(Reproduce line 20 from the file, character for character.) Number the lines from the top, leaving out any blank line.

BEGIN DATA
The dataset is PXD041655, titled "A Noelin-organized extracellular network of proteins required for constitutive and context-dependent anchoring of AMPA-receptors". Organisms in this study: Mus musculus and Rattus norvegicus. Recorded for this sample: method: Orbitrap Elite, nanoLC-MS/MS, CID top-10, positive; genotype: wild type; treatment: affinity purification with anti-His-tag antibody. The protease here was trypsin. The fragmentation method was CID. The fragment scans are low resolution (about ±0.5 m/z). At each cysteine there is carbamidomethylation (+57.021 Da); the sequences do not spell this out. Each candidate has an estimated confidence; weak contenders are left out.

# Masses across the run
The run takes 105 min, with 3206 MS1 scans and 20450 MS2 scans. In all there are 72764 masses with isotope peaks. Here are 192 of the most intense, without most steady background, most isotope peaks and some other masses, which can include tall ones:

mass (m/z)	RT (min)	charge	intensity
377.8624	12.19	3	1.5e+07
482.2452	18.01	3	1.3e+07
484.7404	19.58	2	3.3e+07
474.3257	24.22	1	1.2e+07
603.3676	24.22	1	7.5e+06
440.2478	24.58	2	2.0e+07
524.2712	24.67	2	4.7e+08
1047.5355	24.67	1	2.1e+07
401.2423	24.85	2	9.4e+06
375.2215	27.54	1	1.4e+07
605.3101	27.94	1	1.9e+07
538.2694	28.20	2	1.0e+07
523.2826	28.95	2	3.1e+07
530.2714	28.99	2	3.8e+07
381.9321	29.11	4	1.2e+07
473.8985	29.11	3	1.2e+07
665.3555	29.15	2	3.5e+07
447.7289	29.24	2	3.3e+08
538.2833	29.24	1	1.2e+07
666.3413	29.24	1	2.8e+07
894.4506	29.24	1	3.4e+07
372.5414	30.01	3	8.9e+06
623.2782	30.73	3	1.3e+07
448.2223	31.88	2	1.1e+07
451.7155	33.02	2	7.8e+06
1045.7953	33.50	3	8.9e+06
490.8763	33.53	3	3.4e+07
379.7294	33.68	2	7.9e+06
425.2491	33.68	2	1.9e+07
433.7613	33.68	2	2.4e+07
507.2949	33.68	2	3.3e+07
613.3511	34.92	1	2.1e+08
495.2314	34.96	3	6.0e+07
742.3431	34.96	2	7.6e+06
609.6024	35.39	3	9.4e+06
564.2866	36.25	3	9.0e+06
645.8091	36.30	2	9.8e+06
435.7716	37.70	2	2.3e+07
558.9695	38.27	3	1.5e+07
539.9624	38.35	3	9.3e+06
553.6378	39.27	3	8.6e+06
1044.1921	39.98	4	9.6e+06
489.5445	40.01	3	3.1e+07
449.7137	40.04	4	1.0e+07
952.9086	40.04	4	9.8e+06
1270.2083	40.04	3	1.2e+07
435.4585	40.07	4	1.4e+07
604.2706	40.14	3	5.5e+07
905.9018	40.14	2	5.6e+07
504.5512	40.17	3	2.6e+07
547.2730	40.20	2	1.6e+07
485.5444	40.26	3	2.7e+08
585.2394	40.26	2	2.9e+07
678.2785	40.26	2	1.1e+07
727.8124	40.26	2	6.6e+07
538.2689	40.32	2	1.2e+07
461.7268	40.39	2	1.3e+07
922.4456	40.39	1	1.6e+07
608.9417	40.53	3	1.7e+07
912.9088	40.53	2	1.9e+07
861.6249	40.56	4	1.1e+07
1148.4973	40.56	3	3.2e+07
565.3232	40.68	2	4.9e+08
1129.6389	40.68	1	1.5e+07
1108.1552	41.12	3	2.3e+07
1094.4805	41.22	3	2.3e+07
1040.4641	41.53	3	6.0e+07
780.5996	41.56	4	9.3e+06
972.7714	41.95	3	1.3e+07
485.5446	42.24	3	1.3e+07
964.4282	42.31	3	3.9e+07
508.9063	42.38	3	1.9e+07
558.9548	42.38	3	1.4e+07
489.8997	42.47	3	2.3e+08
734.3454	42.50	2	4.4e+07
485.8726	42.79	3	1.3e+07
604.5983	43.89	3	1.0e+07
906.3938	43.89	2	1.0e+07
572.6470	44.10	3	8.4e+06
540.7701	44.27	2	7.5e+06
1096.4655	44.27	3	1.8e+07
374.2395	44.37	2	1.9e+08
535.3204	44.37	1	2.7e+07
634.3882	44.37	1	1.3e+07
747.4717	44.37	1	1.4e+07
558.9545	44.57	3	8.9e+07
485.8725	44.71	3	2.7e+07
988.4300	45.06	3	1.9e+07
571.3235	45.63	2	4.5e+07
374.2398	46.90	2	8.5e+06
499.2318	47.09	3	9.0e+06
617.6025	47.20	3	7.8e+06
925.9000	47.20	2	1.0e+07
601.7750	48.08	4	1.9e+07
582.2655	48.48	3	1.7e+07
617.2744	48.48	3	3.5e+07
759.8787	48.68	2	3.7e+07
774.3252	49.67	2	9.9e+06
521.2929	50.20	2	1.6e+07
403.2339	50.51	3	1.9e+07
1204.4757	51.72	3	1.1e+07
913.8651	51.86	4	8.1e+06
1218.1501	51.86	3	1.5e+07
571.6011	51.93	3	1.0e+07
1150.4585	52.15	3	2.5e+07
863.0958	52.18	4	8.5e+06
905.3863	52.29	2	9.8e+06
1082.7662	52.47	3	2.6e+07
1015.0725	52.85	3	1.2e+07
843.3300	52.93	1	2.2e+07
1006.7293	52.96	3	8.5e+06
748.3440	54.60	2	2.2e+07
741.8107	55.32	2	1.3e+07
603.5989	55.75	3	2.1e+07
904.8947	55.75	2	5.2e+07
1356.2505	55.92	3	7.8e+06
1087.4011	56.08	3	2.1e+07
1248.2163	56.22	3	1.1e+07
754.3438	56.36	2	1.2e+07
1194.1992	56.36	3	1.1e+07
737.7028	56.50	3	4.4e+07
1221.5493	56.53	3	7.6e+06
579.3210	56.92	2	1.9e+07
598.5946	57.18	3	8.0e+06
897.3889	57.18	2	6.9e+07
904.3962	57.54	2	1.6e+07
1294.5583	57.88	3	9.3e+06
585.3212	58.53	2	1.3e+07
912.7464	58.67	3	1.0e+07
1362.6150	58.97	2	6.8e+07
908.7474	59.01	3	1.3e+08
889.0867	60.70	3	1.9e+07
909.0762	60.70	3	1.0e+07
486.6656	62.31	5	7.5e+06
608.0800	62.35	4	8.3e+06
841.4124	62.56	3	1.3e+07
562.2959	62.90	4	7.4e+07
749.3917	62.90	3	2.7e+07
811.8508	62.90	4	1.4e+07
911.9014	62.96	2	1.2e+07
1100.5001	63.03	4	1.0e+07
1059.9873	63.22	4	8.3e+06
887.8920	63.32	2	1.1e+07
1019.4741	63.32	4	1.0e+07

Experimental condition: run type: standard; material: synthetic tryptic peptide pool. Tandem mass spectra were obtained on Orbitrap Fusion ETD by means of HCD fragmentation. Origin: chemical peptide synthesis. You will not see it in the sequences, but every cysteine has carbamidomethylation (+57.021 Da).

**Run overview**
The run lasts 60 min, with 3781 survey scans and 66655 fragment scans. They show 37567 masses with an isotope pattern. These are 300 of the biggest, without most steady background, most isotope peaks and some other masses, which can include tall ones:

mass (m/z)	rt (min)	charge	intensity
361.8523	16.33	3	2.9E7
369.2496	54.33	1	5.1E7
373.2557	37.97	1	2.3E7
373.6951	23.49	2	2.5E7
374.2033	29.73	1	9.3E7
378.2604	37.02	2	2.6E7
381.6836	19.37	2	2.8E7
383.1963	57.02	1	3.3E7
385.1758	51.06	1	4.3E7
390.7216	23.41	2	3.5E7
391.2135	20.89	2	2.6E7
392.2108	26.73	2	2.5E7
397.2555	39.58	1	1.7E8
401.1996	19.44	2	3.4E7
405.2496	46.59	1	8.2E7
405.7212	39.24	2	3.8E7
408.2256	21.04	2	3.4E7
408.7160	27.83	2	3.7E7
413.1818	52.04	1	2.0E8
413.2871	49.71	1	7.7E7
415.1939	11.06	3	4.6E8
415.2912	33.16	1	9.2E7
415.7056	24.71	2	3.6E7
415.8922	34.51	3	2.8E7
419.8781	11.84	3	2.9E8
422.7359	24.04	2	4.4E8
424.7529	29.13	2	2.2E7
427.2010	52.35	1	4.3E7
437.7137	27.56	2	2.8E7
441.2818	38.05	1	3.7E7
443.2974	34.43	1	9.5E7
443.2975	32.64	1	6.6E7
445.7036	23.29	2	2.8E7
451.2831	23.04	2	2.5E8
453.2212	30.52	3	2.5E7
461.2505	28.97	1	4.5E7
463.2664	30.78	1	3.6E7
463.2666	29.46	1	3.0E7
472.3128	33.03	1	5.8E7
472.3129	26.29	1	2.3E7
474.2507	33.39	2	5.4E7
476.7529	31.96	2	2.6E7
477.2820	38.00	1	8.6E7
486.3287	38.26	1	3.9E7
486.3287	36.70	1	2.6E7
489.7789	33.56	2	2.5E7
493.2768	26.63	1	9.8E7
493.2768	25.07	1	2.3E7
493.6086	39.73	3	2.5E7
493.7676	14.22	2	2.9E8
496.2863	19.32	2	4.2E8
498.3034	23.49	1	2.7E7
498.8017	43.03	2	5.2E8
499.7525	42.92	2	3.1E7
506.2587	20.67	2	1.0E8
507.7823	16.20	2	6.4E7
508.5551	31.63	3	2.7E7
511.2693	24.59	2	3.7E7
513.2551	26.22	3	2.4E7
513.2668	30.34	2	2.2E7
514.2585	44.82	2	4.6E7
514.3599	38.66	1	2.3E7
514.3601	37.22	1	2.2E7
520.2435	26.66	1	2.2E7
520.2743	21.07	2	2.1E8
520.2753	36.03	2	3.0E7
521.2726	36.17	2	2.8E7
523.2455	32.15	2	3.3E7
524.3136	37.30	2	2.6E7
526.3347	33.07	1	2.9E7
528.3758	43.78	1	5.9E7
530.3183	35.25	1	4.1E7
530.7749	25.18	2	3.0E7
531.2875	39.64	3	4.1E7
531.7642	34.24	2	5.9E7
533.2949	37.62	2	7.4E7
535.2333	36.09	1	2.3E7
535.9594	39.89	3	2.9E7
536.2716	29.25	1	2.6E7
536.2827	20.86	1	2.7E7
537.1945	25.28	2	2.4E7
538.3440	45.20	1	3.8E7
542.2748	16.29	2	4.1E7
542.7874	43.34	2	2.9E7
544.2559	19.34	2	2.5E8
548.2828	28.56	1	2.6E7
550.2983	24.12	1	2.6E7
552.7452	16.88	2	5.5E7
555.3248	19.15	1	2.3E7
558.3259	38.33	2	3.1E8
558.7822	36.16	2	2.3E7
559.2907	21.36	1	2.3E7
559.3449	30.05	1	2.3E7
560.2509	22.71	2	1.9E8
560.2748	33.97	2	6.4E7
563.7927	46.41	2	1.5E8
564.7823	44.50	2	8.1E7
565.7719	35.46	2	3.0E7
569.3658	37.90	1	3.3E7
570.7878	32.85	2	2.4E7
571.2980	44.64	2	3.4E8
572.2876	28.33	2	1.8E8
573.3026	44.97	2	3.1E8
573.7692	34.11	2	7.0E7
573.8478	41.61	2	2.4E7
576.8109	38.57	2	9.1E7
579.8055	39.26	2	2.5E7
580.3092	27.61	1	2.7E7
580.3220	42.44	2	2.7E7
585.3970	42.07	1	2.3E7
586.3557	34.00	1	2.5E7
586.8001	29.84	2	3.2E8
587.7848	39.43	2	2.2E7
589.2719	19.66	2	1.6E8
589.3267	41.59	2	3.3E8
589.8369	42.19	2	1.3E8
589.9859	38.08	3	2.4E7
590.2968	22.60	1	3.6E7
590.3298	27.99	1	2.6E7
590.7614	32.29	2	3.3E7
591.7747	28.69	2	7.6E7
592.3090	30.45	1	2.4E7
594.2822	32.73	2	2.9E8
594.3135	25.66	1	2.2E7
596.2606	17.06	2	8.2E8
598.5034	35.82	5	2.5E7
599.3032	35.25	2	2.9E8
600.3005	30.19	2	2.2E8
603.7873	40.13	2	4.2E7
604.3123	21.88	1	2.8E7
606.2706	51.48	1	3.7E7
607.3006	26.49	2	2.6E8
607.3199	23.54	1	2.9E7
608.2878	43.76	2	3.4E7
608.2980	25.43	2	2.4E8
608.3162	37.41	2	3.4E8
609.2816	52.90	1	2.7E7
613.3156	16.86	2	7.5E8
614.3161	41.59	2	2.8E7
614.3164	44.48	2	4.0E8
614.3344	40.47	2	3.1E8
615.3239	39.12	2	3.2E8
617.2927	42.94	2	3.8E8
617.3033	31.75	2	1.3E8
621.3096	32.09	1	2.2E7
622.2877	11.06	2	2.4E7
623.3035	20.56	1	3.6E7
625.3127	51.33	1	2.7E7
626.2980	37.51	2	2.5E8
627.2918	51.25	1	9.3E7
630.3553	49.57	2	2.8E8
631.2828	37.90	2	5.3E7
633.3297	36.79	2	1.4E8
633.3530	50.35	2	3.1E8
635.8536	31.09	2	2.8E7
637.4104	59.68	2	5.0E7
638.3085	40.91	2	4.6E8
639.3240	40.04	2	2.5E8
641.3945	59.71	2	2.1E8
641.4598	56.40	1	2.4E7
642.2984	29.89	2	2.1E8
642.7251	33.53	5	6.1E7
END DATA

473.8985	29.11	3	1.2e+07